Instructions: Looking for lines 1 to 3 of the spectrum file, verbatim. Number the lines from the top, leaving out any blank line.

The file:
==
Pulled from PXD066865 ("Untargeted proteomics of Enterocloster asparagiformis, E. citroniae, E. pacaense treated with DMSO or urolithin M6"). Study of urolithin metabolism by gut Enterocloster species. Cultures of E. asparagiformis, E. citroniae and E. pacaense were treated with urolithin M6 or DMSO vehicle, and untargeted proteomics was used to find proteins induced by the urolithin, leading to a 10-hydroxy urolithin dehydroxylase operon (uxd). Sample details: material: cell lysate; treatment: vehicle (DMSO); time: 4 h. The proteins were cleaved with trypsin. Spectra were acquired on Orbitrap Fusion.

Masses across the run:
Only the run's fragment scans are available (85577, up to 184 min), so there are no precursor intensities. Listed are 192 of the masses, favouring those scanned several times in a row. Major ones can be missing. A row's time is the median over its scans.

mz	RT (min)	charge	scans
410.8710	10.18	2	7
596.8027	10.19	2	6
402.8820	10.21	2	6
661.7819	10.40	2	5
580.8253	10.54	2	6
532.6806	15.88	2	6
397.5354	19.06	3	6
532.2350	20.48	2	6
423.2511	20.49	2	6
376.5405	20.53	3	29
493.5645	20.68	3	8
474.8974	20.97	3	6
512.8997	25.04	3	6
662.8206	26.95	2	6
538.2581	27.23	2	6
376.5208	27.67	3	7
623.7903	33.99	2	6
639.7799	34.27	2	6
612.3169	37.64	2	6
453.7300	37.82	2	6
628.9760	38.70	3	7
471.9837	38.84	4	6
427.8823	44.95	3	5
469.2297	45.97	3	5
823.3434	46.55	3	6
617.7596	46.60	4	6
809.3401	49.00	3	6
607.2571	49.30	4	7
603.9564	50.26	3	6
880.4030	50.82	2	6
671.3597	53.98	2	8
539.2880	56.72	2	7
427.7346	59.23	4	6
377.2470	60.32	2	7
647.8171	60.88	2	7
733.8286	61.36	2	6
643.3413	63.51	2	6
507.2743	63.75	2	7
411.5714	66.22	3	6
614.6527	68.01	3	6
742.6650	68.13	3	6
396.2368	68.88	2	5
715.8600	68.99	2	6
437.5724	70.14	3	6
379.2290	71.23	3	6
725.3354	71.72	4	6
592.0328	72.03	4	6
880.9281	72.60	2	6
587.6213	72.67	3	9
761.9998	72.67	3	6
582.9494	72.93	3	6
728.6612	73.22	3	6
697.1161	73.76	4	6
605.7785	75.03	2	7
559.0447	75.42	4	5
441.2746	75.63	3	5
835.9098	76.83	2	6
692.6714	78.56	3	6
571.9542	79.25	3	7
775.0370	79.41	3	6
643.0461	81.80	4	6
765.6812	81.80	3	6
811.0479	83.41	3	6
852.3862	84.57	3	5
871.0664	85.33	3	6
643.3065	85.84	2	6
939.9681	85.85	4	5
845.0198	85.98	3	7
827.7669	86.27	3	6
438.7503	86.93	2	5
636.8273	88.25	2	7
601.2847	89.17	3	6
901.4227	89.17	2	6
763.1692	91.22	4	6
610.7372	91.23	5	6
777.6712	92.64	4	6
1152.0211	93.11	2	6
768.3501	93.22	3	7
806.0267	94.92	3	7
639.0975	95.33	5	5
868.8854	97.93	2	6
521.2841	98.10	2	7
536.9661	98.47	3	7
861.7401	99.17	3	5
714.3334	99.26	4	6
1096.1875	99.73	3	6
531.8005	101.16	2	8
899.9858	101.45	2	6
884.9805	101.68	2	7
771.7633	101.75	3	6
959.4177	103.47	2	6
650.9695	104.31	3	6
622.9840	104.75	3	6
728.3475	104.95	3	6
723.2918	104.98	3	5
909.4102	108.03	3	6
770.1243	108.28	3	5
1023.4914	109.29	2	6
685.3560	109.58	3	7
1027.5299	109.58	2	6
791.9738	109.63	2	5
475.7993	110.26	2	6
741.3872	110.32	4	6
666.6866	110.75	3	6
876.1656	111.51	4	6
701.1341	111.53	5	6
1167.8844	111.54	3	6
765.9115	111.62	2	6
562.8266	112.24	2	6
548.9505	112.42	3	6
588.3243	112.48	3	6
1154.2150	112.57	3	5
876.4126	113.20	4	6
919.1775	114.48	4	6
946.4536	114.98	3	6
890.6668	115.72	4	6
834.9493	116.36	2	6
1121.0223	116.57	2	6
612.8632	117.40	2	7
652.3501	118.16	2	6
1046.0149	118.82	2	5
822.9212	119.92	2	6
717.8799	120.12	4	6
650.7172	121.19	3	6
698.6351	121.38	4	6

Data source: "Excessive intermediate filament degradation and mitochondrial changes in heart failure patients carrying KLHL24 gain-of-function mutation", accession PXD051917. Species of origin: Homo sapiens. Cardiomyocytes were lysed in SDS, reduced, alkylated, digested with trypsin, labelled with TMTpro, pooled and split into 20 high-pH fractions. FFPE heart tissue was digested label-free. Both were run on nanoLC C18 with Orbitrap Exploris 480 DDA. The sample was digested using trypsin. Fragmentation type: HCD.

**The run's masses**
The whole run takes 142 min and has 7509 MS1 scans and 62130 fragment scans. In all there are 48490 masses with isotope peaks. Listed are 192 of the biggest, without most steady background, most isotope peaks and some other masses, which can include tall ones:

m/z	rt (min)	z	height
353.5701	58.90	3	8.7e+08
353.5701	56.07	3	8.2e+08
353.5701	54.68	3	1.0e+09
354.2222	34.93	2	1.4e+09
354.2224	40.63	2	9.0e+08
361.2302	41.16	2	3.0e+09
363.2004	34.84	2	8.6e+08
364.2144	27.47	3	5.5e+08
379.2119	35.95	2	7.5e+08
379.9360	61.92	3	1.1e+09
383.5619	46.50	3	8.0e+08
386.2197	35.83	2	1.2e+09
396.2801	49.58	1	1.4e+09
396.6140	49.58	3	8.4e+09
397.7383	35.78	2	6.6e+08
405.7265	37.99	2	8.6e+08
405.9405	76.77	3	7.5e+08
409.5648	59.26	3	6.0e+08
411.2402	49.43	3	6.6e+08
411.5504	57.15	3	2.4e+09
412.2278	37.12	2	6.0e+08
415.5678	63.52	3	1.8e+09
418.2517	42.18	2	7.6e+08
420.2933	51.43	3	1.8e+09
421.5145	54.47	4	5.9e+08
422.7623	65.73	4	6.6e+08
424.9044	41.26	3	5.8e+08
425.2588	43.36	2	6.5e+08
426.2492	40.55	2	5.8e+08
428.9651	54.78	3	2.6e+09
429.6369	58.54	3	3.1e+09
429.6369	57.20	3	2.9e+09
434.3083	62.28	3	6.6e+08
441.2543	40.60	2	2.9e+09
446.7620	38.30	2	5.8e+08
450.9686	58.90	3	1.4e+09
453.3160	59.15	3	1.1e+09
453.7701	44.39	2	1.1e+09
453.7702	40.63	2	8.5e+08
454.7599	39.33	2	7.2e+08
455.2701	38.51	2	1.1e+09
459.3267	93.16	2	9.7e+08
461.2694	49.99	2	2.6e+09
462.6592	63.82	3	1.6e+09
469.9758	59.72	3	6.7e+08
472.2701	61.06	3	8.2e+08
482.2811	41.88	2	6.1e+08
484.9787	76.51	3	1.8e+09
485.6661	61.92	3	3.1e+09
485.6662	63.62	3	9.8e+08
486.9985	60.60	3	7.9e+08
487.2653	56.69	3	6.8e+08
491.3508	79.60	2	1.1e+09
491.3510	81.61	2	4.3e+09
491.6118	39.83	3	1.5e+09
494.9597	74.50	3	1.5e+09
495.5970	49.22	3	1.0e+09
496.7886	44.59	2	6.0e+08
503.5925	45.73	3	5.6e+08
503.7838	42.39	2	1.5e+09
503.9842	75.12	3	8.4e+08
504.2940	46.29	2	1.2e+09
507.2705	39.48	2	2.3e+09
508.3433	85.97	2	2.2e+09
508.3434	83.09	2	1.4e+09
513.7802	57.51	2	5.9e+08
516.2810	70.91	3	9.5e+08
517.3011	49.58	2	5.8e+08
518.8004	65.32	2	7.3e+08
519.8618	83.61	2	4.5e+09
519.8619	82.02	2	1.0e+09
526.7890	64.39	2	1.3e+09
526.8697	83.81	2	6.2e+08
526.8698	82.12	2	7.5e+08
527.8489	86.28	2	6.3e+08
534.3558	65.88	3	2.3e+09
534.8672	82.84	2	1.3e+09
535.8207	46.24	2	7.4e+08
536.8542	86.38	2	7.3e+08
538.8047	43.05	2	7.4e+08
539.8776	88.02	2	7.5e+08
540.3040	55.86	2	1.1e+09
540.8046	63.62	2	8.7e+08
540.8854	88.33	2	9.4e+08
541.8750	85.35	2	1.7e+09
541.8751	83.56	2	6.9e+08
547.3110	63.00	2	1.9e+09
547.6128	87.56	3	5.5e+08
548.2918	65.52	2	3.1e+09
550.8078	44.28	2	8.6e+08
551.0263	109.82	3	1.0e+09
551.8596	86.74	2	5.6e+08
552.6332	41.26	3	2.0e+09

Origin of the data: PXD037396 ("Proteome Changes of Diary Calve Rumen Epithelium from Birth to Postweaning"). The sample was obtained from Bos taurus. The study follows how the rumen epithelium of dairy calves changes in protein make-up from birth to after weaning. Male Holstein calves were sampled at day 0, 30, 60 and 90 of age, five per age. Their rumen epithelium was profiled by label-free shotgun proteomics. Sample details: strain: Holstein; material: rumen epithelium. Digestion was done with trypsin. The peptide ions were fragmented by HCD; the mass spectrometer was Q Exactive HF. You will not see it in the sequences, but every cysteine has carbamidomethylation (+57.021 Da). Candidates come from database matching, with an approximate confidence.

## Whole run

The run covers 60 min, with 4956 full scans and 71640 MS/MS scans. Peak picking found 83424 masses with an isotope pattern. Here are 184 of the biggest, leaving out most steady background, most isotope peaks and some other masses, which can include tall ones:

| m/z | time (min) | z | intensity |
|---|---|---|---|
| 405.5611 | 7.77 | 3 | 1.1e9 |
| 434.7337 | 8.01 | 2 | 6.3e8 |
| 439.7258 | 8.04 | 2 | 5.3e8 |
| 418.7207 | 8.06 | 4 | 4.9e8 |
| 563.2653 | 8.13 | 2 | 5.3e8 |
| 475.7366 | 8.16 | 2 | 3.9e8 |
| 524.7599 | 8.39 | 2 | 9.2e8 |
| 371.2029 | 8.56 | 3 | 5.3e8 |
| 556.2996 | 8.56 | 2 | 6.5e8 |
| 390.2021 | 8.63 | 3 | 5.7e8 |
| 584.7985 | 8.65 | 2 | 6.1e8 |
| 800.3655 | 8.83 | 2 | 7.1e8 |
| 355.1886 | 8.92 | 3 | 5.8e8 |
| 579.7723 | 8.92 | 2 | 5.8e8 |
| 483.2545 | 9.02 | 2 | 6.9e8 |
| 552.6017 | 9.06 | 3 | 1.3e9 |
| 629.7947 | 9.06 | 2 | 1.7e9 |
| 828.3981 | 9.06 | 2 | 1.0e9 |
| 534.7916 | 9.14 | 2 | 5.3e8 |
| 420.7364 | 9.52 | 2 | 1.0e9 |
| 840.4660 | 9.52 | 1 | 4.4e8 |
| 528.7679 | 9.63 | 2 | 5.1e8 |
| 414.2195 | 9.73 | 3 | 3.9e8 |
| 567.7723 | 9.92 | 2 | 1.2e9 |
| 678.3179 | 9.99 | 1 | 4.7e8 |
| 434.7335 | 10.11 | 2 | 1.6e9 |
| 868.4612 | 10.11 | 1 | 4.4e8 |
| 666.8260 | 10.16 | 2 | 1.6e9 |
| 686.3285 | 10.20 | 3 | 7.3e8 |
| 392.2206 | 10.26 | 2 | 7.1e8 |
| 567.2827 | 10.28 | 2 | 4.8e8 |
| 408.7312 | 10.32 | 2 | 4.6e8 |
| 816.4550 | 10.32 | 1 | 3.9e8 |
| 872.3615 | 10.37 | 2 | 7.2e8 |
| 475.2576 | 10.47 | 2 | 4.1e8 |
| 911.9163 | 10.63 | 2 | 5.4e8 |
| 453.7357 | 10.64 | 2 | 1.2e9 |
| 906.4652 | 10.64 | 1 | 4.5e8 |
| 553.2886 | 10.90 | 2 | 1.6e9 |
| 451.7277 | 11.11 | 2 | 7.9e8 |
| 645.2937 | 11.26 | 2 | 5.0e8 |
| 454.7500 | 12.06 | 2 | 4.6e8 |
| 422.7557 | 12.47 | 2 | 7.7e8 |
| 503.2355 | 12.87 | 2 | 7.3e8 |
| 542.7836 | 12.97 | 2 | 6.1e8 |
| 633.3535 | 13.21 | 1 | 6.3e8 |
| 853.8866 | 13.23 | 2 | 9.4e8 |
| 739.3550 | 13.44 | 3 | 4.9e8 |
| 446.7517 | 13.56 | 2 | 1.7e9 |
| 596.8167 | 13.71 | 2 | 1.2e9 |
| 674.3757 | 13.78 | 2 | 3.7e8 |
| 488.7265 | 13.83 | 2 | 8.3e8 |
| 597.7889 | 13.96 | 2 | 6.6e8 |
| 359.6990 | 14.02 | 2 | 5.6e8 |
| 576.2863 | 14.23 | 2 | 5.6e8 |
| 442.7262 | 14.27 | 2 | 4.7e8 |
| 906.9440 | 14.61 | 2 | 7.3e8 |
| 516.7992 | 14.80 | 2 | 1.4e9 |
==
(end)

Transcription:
Pulled from PXD066865 ("Untargeted proteomics of Enterocloster asparagiformis, E. citroniae, E. pacaense treated with DMSO or urolithin M6"). Study of urolithin metabolism by gut Enterocloster species. Cultures of E. asparagiformis, E. citroniae and E. pacaense were treated with urolithin M6 or DMSO vehicle, and untargeted proteomics was used to find proteins induced by the urolithin, leading to a 10-hydroxy urolithin dehydroxylase operon (uxd). Sample details: material: cell lysate; treatment: vehicle (DMSO); time: 4 h. The proteins were cleaved with trypsin. Spectra were acquired on Orbitrap Fusion.

Masses across the run:
Only the run's fragment scans are available (85577, up to 184 min), so there are no precursor intensities. Listed are 192 of the masses, favouring those scanned several times in a row. Major ones can be missing. A row's time is the median over its scans.